I have painted half of the total overalls that I have done [5] in this booth and nowhere else. Days before I paint I strip the old plastic sheeting off of the walls hose and scrub the floor and blow out the dust from every nook and cranny WHILE the booth is set up with the fan running the final couple of times. I often let the booth with the clean car sit in there for days and blow it off occasionally.

You can ground the car to the floor with a piece of chain, I am not sure that helps. Much of the dust will come either off the car or off of the painter. Keeping the "booth" wet WHILE you spray is generally considered to be a bad idea. . .I will skip the explanation but tell you that once when I tried this it was an epic failure.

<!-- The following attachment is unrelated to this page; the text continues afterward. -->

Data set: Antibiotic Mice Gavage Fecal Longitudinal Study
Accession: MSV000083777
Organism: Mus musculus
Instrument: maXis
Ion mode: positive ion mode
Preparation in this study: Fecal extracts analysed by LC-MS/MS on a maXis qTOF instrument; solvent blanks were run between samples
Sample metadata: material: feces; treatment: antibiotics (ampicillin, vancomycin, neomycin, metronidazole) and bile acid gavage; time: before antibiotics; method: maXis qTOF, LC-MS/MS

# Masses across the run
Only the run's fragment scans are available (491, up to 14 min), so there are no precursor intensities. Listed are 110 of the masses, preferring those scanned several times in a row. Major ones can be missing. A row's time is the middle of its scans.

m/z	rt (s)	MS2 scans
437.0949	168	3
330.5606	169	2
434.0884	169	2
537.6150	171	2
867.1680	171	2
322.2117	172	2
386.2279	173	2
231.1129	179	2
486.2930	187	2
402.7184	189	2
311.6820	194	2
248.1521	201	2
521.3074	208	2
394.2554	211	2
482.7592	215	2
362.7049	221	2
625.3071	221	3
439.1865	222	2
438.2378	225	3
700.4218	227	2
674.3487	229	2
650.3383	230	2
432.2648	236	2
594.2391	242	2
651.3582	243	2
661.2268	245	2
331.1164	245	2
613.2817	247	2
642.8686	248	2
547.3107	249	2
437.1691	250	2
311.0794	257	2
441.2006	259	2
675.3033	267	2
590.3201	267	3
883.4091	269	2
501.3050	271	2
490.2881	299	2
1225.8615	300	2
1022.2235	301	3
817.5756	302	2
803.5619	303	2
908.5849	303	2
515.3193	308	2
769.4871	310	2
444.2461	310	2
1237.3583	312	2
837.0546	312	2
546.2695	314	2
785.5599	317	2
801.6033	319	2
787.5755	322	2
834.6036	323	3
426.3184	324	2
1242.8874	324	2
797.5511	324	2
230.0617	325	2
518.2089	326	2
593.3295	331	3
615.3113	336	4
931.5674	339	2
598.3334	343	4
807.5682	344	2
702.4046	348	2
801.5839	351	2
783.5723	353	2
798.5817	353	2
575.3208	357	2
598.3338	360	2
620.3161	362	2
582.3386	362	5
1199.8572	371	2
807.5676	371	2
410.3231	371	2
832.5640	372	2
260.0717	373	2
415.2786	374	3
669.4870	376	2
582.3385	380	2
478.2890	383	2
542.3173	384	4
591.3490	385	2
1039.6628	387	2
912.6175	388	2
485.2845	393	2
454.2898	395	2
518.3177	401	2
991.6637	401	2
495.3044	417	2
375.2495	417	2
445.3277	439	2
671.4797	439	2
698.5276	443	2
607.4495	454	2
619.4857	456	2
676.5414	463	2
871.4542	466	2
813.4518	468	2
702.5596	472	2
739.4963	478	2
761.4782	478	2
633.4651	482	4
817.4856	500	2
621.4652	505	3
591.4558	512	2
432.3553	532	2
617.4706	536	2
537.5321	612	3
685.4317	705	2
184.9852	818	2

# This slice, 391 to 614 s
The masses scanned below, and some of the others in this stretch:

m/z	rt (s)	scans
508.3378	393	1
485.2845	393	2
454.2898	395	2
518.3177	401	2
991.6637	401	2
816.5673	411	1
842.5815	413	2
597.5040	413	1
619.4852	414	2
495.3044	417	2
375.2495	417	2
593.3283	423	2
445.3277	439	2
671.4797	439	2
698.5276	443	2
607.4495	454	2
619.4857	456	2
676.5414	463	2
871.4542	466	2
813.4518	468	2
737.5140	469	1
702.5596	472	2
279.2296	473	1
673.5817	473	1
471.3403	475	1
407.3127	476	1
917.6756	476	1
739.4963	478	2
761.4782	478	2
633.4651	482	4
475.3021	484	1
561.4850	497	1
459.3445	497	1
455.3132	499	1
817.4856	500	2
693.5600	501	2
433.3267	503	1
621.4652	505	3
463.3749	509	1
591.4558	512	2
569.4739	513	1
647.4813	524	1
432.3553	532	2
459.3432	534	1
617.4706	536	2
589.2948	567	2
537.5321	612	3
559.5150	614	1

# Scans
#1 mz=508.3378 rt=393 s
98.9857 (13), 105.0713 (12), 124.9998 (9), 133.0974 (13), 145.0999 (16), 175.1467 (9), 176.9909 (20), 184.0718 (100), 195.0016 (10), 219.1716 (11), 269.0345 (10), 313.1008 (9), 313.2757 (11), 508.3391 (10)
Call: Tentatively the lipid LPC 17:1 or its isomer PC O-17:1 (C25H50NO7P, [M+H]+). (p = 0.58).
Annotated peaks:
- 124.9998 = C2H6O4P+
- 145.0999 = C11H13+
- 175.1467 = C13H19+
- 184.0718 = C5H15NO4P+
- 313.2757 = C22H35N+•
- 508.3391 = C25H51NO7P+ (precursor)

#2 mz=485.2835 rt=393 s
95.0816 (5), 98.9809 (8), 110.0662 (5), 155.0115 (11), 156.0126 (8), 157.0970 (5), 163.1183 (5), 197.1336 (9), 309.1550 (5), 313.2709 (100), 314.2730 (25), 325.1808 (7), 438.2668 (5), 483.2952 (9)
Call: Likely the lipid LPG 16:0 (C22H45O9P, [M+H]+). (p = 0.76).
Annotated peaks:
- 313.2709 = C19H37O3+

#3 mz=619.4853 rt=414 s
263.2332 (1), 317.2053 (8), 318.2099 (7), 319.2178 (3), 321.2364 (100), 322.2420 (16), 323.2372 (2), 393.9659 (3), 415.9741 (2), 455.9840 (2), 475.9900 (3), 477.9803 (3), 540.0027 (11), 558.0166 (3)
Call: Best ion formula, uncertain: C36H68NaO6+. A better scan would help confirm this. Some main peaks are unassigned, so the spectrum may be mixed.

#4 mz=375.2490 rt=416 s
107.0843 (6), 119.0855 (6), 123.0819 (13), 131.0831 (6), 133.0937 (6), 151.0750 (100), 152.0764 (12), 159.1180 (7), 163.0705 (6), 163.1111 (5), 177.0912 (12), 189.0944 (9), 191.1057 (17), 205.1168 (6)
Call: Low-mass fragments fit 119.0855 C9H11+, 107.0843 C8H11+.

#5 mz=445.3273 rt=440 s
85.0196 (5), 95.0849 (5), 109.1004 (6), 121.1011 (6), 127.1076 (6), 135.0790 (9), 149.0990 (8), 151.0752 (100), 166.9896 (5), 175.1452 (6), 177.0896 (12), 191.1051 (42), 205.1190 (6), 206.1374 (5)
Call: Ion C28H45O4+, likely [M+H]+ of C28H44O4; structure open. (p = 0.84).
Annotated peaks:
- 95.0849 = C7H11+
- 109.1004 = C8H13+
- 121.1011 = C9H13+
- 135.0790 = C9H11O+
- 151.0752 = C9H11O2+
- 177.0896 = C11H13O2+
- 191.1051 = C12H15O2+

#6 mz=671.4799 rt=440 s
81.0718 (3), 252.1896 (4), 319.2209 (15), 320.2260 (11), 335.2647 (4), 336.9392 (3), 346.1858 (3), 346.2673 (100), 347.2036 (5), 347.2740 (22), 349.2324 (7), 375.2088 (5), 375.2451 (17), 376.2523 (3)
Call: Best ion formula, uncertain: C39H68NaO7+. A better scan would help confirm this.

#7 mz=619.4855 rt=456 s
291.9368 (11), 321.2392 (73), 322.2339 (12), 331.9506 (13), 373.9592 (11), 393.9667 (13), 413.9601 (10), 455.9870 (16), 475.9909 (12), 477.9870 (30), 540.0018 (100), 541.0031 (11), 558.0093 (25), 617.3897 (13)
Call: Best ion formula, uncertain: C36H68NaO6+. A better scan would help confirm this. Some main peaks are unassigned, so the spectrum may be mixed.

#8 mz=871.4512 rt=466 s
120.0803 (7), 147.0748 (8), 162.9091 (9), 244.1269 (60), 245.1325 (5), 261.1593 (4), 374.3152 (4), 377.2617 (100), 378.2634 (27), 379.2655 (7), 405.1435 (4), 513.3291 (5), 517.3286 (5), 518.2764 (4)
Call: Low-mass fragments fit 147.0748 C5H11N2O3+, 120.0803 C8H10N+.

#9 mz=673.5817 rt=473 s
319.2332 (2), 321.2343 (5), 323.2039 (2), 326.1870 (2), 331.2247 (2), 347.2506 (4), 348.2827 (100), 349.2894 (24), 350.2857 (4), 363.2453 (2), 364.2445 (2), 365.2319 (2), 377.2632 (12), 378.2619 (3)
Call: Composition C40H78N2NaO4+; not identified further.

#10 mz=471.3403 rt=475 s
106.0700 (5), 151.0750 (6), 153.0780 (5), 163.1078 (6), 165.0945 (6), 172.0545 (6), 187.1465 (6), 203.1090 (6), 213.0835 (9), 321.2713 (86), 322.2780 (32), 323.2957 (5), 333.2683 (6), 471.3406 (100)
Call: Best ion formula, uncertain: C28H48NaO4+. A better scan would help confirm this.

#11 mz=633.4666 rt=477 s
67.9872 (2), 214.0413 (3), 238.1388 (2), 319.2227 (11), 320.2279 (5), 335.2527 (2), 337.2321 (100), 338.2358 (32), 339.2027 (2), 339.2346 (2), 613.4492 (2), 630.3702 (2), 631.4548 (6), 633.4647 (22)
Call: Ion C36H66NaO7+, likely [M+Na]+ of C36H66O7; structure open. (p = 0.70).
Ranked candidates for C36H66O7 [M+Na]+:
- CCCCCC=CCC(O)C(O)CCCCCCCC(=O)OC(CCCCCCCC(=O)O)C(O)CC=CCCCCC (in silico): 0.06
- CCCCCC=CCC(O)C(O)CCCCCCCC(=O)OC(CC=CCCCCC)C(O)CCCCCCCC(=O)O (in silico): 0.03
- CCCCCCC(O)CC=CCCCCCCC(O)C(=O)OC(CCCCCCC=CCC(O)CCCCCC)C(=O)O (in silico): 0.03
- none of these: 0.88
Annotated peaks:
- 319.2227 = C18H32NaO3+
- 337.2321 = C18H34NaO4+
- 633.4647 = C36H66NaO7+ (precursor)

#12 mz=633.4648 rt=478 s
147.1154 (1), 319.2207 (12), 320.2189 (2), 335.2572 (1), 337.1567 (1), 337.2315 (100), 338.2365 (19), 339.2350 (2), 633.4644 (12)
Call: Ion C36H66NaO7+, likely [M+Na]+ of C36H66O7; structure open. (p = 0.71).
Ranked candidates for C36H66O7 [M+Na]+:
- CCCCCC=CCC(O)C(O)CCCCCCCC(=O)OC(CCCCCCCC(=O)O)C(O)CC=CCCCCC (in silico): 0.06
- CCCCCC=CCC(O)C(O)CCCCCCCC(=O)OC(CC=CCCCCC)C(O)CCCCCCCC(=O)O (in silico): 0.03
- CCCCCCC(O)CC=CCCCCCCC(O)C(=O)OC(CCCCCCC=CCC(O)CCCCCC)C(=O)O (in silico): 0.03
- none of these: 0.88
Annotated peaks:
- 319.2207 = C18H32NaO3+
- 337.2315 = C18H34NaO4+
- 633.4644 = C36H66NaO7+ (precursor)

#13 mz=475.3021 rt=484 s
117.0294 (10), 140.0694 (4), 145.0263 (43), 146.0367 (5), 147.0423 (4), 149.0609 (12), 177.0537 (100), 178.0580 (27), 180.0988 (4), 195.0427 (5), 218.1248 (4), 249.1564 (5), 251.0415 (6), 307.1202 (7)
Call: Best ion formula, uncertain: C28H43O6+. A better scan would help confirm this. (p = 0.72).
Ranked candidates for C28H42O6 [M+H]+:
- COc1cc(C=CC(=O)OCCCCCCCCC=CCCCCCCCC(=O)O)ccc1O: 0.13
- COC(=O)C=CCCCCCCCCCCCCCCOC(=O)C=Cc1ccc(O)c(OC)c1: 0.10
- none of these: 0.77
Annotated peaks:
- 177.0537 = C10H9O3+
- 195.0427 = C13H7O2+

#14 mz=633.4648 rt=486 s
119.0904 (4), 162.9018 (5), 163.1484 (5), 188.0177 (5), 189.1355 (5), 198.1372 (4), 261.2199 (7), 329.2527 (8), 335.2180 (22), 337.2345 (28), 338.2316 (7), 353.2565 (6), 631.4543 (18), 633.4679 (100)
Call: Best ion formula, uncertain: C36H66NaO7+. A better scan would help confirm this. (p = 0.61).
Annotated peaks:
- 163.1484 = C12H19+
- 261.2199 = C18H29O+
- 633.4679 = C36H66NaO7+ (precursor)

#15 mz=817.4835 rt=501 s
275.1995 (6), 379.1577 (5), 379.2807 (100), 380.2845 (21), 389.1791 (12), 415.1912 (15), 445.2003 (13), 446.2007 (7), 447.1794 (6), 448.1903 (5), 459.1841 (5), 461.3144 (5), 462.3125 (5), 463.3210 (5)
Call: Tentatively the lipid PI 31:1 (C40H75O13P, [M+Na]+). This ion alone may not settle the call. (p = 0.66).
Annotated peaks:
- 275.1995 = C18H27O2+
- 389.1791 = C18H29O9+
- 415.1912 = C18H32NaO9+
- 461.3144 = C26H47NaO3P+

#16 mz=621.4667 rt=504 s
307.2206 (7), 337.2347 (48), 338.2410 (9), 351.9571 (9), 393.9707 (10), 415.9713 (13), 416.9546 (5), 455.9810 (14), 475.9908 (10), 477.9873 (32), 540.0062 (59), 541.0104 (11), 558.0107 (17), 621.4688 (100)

You do NOT want to build a wind tunnel. Rather you need to be able to spray down the side of a car with clear on a gun that is properly diailed in and still be able to see the whole time you are painting.

Of course you want a respirator or supplied air system. Shower immediately after spraying.

A lot of what makes a home booth work or not is sufficeint exhaust, clean filtered incoming air. Enough room to work around the car without hitting walls or the car. . .AND. . .wait for it. . . LIGHTING. I am not sure that you can have too much. The lights are still pretty cheap. I leave most of mine up all the time as I like it bright in my garage.

If you have a part or two that need painted off of the car. Set everything up and try them first.

You have gotten good advice before I chimed in and hopefully you will get even better ideas. This is what I do and most of the time it works pretty well.

Good Luck,

04-28-2010, 05:54:32 AM
Thanks for everyone's replies, I'll be looking for some exhaust fans.